There has been a movement in the past 5-10 years of more open-ness in reconciling the different sides of China's struggle toward whatever it's identity or destiny is to be. While a bit dry, I just recently finished a good modern review of this period
China's War with Japan 1937-1945 The Struggle for Survival
by Ran Mitter
(published 2013)

I recently found a nice hard backed copy of
Stillwell and the American Experience in China 1911-1945
by Barbara W. Tuchman
Read it a long, long time ago and currently re-reading it.

More information is a good thing. But each point of reference needs to be calibrated with others to really bring the past into focus.



< Message edited by DanSez -- 2/4/2016 8:23:12 AM >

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RE: FYI China - 2/4/2016 4:40:01 PM   
Brady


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Given the Chinese Army in WiTP, well their OOB/TOE is largely a work of fiction (yes really) this might be a great way for a serious ModMan to Finally sort that.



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RE: FYI China - 2/4/2016 5:08:02 PM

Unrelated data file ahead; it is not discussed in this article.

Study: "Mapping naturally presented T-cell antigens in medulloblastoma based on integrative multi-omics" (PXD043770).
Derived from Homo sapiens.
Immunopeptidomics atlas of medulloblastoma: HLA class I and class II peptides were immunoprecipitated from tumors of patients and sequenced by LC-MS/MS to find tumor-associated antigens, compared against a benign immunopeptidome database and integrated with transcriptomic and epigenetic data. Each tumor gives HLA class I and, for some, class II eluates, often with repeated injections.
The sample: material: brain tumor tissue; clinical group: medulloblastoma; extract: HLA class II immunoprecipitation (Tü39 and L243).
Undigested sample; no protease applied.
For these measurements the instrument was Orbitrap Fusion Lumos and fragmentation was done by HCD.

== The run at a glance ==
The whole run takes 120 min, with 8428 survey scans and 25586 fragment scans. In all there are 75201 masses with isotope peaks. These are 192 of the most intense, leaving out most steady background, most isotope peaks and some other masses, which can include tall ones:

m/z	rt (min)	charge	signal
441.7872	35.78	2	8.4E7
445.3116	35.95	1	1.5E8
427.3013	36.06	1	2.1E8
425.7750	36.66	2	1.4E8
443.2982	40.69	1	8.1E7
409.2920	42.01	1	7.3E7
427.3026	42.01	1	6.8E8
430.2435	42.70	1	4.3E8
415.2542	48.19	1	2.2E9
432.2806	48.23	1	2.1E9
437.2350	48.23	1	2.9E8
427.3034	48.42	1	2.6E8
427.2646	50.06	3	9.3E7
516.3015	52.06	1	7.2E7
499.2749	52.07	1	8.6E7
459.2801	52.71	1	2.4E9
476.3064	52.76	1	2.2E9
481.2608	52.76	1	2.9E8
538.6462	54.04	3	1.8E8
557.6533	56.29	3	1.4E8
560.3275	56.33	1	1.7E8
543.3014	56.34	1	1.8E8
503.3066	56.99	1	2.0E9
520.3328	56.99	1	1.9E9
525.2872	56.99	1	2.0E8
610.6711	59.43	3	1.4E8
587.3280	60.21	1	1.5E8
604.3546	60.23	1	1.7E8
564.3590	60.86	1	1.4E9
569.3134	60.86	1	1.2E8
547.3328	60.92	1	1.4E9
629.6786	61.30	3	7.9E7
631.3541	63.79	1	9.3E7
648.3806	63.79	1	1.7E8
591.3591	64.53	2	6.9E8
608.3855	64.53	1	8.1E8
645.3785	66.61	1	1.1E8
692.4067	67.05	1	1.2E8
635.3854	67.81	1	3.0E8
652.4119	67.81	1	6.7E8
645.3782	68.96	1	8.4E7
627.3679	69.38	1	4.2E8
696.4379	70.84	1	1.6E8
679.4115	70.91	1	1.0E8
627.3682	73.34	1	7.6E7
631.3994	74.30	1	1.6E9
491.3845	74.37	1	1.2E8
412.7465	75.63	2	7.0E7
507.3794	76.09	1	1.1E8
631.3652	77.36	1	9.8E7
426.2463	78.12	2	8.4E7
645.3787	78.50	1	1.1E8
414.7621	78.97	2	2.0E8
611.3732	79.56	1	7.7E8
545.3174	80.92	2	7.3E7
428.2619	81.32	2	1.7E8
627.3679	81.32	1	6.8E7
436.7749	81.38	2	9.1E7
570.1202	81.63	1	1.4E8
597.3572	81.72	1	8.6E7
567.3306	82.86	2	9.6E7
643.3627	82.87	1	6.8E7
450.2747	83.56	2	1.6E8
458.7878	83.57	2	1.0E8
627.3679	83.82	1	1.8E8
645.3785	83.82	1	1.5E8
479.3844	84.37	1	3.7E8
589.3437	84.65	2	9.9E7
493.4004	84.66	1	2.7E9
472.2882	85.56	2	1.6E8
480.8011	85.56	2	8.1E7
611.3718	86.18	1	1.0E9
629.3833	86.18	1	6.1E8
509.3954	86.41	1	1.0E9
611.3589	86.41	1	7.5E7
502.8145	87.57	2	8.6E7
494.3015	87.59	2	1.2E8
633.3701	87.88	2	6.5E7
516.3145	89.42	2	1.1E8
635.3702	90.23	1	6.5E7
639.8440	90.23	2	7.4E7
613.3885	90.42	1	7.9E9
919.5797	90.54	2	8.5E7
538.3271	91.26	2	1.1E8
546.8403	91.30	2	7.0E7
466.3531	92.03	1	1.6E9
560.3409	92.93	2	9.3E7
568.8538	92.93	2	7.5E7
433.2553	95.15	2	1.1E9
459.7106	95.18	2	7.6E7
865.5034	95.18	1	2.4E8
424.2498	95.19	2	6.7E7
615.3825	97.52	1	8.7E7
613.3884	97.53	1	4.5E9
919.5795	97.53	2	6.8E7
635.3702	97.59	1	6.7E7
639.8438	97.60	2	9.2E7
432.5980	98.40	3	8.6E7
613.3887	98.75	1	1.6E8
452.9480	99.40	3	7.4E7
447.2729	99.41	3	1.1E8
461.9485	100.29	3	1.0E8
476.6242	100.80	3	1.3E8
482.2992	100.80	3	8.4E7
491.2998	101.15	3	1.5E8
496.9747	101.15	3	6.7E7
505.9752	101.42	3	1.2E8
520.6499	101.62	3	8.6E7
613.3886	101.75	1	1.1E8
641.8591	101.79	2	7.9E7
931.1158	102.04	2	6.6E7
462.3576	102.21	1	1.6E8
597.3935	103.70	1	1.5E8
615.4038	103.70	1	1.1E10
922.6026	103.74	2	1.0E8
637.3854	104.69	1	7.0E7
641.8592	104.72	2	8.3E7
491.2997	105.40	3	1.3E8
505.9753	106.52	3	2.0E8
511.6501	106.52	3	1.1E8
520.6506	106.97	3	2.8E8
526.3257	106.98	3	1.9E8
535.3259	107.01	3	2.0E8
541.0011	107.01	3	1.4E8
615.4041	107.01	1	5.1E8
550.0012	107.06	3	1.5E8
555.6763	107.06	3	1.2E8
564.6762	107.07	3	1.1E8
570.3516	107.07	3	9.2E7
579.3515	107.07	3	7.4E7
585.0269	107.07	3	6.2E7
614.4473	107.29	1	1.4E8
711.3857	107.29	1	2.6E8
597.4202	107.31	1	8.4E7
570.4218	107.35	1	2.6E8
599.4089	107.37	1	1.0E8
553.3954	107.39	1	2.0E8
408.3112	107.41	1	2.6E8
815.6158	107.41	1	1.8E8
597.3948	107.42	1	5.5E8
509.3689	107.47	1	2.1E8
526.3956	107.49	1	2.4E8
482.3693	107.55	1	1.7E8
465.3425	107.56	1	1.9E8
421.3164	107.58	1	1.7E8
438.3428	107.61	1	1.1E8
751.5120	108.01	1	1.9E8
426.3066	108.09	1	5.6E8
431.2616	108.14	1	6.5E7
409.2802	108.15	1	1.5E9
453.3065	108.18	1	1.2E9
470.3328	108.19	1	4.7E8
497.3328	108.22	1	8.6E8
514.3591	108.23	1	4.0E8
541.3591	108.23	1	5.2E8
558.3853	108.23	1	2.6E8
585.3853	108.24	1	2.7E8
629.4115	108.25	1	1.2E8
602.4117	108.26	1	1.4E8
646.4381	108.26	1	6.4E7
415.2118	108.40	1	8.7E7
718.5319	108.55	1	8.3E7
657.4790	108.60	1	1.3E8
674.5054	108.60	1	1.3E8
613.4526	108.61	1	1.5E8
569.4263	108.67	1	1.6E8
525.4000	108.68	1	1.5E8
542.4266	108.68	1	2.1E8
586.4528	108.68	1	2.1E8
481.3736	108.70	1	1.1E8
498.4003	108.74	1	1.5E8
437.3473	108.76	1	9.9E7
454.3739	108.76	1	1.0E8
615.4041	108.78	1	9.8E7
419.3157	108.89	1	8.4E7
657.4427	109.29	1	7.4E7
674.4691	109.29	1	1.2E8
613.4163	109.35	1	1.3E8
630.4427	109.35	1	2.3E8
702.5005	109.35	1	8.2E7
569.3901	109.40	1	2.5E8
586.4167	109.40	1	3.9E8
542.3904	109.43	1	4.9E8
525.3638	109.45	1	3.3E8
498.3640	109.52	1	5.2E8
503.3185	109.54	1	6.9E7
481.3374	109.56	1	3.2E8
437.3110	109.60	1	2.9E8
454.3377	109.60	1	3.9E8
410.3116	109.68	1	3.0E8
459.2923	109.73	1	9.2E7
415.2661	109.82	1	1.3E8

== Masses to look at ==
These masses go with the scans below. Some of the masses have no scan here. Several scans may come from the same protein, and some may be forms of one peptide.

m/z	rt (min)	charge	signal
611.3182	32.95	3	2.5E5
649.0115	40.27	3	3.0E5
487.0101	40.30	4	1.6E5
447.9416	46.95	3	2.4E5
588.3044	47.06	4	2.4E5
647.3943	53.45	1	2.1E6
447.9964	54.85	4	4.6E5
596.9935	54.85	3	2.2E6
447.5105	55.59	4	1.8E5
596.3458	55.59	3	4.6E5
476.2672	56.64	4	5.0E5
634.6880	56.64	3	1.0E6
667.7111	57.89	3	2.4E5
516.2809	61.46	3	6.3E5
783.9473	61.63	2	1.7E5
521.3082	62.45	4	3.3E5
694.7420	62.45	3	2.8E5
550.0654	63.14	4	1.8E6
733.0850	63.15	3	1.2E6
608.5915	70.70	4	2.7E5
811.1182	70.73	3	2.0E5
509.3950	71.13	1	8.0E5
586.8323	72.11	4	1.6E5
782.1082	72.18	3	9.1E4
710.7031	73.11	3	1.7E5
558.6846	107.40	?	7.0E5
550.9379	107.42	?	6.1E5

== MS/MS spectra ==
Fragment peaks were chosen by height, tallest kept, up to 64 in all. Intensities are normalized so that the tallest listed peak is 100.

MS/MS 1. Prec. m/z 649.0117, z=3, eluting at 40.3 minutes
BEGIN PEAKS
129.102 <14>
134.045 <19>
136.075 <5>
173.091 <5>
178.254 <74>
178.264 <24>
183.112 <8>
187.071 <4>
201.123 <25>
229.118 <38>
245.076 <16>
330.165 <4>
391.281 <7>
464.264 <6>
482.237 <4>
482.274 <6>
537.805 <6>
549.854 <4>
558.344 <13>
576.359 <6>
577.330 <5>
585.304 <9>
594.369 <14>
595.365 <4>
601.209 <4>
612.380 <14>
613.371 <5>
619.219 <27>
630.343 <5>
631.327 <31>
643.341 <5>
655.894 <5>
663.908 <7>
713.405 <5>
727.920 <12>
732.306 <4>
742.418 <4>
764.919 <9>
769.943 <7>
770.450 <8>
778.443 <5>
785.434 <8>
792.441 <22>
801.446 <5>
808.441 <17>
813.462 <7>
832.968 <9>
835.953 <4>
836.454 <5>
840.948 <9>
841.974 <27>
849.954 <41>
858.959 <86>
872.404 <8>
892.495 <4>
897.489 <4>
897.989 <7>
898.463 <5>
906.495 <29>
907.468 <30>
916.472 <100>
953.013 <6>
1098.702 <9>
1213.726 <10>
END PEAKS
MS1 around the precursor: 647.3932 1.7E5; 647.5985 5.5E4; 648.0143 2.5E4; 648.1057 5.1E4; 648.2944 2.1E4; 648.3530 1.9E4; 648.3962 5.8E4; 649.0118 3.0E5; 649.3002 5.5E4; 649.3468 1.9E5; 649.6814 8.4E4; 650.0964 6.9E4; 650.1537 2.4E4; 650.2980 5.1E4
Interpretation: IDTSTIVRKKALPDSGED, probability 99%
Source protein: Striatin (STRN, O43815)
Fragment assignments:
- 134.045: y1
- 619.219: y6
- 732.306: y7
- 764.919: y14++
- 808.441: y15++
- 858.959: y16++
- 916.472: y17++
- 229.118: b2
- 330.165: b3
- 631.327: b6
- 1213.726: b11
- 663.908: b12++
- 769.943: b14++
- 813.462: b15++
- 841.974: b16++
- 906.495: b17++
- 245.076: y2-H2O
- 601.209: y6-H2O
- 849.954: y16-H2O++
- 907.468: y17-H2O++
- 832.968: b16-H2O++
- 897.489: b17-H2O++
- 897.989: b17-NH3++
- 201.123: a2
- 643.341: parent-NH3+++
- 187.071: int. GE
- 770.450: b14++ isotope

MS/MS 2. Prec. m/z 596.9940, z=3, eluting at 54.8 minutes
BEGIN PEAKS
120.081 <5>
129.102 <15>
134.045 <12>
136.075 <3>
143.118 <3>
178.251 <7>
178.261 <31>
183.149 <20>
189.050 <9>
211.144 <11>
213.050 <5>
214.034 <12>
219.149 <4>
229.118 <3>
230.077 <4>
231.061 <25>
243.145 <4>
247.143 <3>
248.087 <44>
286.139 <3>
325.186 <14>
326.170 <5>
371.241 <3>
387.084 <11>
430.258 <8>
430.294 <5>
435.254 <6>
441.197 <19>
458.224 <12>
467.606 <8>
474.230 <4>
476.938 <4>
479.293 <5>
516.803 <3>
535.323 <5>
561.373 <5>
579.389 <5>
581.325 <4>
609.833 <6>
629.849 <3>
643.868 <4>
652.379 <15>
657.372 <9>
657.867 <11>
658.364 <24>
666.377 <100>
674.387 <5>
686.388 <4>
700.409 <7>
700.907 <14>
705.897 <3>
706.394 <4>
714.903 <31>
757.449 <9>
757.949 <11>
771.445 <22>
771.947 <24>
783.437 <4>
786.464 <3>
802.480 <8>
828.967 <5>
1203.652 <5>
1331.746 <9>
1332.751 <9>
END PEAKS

DanSez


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Allowing a unified command of all the Chinese forces is a work of fiction too.
Beyond the scope or ability of this game to simulate.

For what it does, it works pretty well.
Have you tried playing with stacking limits?
I know at one point the DBB gang and others were working on a further restriction of the map (gnarly roads?) which would also slow down any Japanese Blitzkrieg. I am not sure if that was completed or not.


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RE: FYI China - 2/4/2016 5:29:03 PM   
Big B

 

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I Love the DBB Team and tried out the Gnarly Asian Roads - unfortunately all I found was that it only served to make Chinese Supply tactically and strategically impossible for the Chinese, it just wouldn't move supply.
The Japanese on the other hand still functioned well enough to overrun most of China in 6 months... hardly the effect that was intended.

My opinion

quote:

ORIGINAL: DanSez
...
I know at one point the DBB gang and others were working on a further restriction of the map (gnarly roads?) which would also slow down any Japanese Blitzkrieg. I am not sure if that was completed or not.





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RE: FYI China - 2/4/2016 5:37:59 PM   
Brady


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My point is not that the Chinese necessarily should be stronger, but that they should be modeled with some historically correct outline, In WiTP they were created largely from scratch to be a foil for the Japanese forces that were in China, the Japanese being a known quantity.